In 2017, an international group of astronomers and physicists excitedly reported the first simultaneous detection of light and gravitational waves from the same source–a merger of two neutron stars. In the world of astrophysics, Aug. 17, 2017, was a red-letter day. “This is a game-changer for astrophysics,” said UC Santa Barbara faculty member Andy Howell, who leads the supernova group at the Las Cumbres Observatory (LCO). “A hundred years after Einstein theorized gravitational waves, we’ve seen them and traced them back to their source to find an explosion with new physics of the kind we’ve only dreamed about.”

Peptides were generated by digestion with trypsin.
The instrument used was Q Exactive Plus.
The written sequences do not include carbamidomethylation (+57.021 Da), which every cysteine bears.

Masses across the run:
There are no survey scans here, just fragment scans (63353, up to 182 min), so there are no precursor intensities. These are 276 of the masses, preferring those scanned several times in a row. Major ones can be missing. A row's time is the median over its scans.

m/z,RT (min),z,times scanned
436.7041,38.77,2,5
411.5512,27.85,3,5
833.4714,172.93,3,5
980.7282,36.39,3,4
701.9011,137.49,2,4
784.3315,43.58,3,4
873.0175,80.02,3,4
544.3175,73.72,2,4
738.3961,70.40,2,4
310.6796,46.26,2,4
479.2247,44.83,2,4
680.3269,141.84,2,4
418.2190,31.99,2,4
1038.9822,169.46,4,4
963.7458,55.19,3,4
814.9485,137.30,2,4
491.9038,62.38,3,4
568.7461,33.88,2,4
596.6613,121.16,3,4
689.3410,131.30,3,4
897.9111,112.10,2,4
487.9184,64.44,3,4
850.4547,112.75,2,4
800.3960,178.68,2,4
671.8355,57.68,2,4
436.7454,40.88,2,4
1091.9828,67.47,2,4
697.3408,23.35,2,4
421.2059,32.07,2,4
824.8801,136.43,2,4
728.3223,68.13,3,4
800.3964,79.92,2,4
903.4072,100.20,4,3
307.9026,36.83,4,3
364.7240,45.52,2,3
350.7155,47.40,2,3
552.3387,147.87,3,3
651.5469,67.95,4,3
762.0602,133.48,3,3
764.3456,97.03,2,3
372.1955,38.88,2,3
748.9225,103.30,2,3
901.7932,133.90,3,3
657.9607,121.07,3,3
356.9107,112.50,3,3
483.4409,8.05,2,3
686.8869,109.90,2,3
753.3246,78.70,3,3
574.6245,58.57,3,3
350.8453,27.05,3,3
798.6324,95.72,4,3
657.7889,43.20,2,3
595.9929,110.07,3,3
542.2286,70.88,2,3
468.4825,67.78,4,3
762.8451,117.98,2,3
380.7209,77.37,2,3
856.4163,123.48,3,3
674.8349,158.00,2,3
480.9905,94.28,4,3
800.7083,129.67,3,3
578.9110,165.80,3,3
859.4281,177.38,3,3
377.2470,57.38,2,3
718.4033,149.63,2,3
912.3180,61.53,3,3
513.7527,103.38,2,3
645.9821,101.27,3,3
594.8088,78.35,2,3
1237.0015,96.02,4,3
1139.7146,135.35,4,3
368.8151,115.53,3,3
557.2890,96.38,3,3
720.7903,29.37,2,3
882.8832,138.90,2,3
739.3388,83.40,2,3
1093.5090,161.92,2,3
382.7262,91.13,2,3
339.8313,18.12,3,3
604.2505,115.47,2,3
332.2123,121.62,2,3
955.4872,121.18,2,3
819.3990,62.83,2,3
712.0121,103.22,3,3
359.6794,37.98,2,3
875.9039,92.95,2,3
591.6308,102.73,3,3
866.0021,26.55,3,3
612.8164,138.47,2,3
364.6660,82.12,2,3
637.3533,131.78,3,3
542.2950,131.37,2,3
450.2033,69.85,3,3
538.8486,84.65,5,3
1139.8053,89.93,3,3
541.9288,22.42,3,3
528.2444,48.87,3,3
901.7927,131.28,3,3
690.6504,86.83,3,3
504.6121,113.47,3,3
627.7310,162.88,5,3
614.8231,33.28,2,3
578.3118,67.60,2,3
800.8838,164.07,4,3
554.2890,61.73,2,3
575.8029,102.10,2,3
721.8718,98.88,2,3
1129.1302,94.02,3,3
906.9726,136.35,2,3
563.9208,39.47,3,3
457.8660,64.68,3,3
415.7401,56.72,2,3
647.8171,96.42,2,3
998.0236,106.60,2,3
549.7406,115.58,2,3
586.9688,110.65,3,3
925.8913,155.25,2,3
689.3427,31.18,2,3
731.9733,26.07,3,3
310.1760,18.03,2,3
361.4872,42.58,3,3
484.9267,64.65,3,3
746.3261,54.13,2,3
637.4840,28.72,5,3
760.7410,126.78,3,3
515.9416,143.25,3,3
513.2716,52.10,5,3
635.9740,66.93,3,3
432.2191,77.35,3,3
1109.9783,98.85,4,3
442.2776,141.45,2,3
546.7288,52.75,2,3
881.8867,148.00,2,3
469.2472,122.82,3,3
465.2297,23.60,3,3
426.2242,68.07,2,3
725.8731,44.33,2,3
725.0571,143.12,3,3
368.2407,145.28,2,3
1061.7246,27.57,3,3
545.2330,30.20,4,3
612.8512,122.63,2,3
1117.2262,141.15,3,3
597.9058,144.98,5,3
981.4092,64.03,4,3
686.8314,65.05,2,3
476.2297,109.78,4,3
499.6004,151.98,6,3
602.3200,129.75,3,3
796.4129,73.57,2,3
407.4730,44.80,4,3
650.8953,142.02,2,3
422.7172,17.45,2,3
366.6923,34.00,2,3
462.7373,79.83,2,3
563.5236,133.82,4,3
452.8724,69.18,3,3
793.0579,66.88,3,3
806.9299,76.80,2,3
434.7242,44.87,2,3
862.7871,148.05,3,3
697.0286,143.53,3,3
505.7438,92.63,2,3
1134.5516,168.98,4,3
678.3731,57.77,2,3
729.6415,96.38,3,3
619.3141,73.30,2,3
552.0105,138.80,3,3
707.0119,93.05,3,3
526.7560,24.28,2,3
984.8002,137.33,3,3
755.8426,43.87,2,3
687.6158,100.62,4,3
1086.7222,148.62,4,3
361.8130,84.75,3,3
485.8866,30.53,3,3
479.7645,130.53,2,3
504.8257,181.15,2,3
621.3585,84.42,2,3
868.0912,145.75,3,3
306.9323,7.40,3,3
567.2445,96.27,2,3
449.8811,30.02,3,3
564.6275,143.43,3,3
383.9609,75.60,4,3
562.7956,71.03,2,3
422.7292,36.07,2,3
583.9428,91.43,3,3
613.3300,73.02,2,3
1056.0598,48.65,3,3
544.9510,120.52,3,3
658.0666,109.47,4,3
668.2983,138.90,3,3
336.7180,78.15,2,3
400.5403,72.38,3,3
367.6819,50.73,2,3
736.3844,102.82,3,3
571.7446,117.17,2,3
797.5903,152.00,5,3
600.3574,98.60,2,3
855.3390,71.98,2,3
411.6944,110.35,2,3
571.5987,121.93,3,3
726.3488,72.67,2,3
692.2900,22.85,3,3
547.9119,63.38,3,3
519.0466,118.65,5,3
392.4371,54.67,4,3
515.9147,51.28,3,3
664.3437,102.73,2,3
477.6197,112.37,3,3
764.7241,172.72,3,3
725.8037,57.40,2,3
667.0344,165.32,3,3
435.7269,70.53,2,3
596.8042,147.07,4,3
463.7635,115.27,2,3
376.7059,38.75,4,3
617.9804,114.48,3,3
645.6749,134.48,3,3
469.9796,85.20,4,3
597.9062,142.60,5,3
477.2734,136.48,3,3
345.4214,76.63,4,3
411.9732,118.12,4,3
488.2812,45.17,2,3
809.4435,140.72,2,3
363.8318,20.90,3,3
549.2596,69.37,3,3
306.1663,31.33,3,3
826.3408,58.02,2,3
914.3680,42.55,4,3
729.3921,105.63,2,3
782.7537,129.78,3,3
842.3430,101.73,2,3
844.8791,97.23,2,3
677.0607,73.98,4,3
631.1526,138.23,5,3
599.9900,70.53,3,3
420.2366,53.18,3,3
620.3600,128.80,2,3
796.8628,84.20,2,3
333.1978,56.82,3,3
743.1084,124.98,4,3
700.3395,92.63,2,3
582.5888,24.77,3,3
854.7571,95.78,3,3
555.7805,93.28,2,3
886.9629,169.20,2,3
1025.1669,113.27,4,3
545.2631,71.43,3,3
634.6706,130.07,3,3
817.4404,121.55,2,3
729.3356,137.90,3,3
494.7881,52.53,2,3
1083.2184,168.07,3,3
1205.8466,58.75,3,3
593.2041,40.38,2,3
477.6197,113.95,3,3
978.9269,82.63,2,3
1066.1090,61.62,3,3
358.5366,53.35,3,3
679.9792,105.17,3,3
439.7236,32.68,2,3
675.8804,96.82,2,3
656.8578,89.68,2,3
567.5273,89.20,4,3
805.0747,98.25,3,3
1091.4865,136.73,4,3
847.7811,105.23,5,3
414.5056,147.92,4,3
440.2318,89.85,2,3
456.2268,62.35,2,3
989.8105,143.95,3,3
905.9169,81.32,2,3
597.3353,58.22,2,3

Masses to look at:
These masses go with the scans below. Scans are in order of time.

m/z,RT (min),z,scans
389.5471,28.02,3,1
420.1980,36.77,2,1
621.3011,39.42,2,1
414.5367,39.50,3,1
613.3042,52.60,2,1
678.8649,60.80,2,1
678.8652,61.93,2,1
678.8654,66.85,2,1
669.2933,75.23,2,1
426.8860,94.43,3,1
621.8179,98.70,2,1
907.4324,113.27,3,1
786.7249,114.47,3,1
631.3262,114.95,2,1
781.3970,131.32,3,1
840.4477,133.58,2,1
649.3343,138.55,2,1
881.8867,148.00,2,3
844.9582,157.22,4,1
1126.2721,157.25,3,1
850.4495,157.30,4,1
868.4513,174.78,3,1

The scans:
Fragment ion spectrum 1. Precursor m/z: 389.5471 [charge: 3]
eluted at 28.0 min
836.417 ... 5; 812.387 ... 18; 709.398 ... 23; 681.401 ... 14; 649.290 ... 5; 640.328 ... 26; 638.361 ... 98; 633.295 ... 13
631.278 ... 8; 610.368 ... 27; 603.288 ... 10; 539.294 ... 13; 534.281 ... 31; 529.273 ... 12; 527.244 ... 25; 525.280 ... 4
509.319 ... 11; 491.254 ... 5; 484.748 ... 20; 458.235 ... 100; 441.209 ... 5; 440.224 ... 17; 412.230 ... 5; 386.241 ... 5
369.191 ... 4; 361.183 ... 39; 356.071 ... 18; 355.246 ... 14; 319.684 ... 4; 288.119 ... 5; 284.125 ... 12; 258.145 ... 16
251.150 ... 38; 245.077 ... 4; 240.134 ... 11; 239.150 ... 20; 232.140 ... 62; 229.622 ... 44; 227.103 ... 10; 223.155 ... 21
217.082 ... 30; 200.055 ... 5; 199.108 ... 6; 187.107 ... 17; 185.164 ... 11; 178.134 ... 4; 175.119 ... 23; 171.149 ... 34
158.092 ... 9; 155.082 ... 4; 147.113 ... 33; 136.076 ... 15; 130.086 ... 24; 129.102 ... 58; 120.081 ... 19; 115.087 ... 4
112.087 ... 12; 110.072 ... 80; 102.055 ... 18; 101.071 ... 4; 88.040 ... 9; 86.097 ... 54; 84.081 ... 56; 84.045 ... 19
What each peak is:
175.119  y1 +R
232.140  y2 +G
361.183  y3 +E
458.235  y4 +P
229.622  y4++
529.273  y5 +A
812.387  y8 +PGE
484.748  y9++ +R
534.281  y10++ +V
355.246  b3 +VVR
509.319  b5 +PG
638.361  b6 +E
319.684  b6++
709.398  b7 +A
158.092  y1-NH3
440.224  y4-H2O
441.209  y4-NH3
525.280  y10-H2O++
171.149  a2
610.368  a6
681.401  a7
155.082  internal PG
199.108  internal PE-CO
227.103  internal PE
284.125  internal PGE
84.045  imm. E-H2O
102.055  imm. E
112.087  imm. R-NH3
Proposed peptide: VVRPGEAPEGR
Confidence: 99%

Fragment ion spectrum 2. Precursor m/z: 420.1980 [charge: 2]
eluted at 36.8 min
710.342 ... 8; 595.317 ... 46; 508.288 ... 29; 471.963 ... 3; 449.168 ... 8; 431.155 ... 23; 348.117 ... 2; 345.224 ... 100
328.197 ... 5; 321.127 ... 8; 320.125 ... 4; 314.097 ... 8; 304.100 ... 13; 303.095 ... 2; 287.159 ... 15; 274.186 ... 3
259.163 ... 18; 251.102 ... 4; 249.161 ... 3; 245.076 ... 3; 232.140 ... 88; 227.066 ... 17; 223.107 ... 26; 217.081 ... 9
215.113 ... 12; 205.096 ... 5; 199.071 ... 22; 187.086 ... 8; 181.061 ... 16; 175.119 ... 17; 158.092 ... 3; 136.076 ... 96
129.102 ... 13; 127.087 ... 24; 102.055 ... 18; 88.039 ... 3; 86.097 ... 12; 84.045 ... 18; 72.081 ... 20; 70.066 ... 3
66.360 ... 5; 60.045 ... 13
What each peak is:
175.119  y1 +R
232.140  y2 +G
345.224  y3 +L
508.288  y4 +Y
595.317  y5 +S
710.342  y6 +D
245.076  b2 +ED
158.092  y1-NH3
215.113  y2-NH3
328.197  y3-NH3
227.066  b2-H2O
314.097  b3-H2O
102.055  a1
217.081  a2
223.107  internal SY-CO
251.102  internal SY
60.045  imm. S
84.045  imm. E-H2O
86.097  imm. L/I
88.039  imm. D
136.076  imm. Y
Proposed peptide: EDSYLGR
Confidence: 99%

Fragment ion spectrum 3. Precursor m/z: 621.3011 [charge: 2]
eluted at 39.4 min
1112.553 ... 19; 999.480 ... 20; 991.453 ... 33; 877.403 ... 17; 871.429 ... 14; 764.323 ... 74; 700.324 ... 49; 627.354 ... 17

Quarks, the smallest building-blocks of matter, never appear alone in nature. They are always tightly bound inside the protons and neutrons. However, neutron stars, weighing as much as the Sun, but being just the size of a city like Frankfurt, possess a core so dense that a transition from neutron matter to quark matter may occur. Physicists refer to this process as a phase transition, a fancy term to describe a holistic change in the overall arrangement of a system’s structure, and in turn, its function.